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The rise of will and estate disputes

The estates of the late George Michael, Nelson Mandela and Jimi Hendrix, to name a few, all hit the headlines because they were disputed.

George Michael allegedly did not make provision for his long-term partner in his will. There is speculation that his partner will issue a claim against George Michael’s estate in due course.

Nelson Mandela’s ex-wife, Winnie Mandela, did not feel that his will made adequate provision for her and made a claim for more.

Jimi Hendrix did not leave a will despite his extensive wealth, which ultimately led to a 13 year battle between his siblings over how his estate should be divided.

Inheritance related claims are on the rise. The Independent newspaper reported in 2013 that there had been a 700% increase in probate claims issued in the High Court over a five year period and in 2016 and 2017, issued probate claims increased further still.

The increase in inheritance disputes can be attributed to a number of factors including:

  • A decline of the nuclear family;
  • More complex family structures;
  • People are living longer and more people are suffering from dementia; and
  • People have a greater awareness of what they can dispute.

As can be seen from the examples of celebrity estates, a will can be contested (or a claim made against an estate) for a variety of reasons. The most common examples we come across are

  1. The deceased did not have the mental capacity to make the will
    Relatives will often question a deceased’s mental capacity if there is an unusual or out of character legacy left in the will. Likewise if the deceased was suffering from dementia or seemed to be suffering from dementia around the time the will was created.
  2. The will was not properly executed
    A valid will needs to be executed in a very particular way. If any of the formalities are not complied with, it might be deemed invalid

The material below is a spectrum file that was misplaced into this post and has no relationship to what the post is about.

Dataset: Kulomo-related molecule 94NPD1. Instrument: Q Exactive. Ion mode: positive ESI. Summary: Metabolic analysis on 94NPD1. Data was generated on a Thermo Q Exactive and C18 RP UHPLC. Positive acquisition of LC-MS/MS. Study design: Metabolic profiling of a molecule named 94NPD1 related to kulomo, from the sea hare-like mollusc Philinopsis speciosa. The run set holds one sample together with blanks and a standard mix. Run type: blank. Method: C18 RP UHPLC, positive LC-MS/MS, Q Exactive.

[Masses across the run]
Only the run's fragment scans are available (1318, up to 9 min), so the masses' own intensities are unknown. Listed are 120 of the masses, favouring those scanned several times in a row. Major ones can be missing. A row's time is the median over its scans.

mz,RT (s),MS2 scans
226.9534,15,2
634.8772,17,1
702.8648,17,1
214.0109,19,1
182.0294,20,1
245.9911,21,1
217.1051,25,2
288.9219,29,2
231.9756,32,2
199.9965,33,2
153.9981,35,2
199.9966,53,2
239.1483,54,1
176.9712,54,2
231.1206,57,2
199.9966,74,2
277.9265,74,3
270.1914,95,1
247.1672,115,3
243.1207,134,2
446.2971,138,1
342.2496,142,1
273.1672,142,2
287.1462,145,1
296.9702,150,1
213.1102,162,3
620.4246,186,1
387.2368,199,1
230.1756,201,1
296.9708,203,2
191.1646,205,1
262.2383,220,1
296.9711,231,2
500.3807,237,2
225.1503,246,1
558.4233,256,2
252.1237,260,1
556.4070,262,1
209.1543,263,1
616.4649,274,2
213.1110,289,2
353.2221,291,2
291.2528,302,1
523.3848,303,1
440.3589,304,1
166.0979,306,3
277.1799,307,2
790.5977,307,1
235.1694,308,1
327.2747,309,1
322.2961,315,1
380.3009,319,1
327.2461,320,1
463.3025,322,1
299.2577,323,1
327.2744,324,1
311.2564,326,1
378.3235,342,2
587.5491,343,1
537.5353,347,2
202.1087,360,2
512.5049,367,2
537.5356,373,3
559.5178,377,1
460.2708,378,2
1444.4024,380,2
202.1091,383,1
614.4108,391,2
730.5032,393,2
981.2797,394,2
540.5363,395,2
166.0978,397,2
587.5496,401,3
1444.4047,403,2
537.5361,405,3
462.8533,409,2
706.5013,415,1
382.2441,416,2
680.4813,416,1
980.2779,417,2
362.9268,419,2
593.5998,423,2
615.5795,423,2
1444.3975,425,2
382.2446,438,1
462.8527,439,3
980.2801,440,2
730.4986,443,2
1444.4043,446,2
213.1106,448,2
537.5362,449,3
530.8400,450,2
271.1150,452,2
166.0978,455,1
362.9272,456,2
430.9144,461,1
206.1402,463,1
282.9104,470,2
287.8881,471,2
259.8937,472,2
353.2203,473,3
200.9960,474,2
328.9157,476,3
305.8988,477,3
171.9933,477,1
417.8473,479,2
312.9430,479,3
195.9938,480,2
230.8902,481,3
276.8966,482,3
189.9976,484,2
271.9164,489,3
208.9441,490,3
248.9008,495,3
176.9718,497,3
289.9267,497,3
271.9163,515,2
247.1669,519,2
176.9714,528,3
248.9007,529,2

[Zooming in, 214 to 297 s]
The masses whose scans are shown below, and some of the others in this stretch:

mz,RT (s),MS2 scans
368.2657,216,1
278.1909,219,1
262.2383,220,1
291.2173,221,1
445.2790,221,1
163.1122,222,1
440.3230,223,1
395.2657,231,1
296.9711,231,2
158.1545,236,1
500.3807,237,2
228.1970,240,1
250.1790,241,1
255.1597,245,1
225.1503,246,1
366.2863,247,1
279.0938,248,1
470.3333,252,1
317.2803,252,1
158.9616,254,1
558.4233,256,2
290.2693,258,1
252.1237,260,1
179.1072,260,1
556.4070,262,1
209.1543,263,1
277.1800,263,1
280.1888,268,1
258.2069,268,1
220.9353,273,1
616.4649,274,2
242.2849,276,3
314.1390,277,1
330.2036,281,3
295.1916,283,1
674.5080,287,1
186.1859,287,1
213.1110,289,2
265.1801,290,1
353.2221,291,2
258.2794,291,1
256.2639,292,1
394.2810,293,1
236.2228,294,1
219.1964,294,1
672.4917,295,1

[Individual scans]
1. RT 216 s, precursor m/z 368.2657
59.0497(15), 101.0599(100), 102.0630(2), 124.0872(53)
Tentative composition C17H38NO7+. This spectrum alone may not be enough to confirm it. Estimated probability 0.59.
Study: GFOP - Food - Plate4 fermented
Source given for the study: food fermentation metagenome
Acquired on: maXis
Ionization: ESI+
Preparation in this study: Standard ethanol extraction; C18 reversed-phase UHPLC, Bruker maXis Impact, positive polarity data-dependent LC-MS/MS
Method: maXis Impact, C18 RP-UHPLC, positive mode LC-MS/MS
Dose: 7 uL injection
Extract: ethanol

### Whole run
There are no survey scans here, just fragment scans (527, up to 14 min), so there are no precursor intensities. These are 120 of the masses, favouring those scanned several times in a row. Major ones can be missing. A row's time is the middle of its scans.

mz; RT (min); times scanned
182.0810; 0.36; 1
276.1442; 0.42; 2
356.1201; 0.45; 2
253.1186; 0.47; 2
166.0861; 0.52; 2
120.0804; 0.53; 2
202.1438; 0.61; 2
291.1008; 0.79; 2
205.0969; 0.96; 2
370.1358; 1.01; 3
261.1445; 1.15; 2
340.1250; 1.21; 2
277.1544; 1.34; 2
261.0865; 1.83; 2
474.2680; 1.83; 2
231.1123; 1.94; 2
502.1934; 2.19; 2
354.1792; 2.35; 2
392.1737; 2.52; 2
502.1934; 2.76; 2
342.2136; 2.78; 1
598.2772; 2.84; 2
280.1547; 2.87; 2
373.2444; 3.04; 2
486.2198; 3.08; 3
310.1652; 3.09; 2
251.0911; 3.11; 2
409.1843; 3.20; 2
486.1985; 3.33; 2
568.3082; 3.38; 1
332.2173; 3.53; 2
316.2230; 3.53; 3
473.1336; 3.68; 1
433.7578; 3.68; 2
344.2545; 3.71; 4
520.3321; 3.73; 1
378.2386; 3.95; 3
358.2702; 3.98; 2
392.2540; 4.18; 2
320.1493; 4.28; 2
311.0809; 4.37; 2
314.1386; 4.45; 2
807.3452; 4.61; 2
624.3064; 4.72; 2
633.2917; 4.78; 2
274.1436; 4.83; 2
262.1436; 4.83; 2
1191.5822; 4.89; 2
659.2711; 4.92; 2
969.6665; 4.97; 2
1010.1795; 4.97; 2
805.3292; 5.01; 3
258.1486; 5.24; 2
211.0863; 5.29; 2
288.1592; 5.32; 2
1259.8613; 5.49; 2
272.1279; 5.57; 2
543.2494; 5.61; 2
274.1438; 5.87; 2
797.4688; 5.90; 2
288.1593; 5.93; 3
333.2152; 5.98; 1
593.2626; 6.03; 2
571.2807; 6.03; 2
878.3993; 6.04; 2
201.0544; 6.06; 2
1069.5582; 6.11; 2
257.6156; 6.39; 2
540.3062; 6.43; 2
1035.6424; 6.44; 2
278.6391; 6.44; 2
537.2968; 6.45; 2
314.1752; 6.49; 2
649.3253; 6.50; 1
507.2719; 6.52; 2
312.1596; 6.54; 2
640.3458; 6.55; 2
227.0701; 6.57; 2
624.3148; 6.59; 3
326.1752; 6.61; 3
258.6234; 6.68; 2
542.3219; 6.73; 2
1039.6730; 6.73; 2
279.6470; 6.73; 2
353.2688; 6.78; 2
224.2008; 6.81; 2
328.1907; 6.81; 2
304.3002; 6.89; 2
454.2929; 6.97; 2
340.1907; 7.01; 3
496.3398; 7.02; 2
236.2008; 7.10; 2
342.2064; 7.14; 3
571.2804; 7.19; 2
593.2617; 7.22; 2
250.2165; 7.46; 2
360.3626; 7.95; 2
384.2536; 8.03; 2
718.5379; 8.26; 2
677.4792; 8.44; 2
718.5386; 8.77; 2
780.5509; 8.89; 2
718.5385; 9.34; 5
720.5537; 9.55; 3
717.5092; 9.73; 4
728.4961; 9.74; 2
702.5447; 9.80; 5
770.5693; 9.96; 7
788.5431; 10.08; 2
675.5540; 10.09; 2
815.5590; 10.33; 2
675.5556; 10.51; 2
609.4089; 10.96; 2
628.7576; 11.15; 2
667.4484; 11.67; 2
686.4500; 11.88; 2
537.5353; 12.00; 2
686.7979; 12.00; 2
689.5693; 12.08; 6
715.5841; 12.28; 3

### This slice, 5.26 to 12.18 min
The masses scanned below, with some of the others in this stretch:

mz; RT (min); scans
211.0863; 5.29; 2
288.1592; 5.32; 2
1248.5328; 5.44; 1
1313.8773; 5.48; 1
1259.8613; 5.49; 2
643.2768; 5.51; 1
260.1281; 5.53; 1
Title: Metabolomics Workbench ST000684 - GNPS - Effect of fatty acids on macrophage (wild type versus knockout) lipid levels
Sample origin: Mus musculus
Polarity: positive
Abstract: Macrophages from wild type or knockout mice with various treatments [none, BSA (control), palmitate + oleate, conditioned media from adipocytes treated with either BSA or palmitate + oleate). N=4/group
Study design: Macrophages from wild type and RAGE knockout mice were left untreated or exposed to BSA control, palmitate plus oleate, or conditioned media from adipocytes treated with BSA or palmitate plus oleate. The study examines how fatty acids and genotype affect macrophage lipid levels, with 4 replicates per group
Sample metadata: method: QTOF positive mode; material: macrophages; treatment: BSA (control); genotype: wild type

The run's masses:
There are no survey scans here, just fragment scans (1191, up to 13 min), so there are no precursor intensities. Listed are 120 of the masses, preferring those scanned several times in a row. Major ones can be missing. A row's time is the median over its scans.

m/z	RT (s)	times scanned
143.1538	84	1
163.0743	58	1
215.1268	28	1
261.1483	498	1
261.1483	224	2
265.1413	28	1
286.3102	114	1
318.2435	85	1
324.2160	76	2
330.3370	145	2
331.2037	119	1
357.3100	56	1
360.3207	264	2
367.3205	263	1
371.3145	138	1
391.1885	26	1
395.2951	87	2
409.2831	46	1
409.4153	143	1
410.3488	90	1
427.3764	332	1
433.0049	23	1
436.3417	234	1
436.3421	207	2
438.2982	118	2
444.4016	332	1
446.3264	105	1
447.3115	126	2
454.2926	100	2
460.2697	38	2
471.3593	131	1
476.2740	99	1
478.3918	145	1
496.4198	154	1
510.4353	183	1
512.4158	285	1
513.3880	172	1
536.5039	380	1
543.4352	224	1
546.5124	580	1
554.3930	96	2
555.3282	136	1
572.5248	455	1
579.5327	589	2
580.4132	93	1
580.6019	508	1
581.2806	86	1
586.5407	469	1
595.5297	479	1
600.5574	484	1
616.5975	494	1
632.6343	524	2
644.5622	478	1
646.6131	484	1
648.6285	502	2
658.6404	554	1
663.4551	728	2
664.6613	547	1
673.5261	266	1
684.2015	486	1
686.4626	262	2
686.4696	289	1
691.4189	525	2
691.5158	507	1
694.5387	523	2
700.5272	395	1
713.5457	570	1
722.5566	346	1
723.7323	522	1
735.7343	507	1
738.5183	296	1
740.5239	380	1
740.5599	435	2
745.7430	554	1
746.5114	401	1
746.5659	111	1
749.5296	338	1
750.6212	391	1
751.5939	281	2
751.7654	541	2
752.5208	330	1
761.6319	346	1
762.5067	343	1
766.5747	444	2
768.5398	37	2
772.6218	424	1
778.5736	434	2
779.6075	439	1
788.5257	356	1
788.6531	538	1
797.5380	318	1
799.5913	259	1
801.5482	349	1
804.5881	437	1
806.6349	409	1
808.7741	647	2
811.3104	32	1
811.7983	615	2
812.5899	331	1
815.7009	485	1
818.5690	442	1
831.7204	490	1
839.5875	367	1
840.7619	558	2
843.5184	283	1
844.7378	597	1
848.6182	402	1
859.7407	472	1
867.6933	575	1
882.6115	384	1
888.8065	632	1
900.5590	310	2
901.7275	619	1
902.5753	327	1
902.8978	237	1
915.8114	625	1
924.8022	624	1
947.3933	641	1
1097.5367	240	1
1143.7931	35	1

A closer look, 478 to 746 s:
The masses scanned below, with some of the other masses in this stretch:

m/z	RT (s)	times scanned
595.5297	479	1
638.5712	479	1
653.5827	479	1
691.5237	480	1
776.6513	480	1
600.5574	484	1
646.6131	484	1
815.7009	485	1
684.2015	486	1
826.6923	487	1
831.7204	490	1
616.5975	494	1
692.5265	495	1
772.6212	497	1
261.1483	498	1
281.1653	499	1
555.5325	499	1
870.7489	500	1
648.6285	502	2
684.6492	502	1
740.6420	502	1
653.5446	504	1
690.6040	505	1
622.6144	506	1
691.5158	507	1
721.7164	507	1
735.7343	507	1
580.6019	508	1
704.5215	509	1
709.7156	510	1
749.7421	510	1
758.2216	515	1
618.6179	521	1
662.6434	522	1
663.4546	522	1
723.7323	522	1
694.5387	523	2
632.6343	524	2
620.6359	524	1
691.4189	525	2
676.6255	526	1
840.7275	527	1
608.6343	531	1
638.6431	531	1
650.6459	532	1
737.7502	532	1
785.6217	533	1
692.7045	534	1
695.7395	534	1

3. Some fraud or forgery has occurred in relation to the will
    A signature may have been forged, the will may have been fraudulently altered or someone may have poisoned the deceased’s mind against a potential beneficiary so as to ensure the deceased did not make provision in their will for the potential beneficiary.
  4. The deceased was unduly influenced when they made the will
    A disappointed beneficiary may want to challenge a will if they believe that the person who made the will was unduly influenced, coerced or put under duress to make the will on the terms they did.
  5. The will was incorrect and does not reflect the instructions that were given to the deceased’s will writer
    It may be possible to have the will rectified in this instance, or if that is not possible, then there may be a claim for professional negligence against the lawyer.
  6. The deceased made a promise which a disappointed beneficiary relied on to their detriment
    A disappointed beneficiary might want to consider issuing a claim to try to enforce a promise that was made to them by the deceased.
  7. The deceased did not make adequate provision for a disappointed beneficiary in a will
    If a beneficiary has been excluded from a will, or they receive a gift that was not as expected they may be able to make a claim under the Inheritance Act for “reasonable financial provision”, to seek a share (or greater share) of a deceased’s estate. A court has very wide discretion in such claims and the orders it can make can be varied.

Challenging a will or the distribution of an estate is a complex area of law and there are strict timescales for bringing claims that need to be adhered to.

If you believe that you might have a claim, or would like some advice about probate disputes, please call Lorna Trueman on 01332 226 476.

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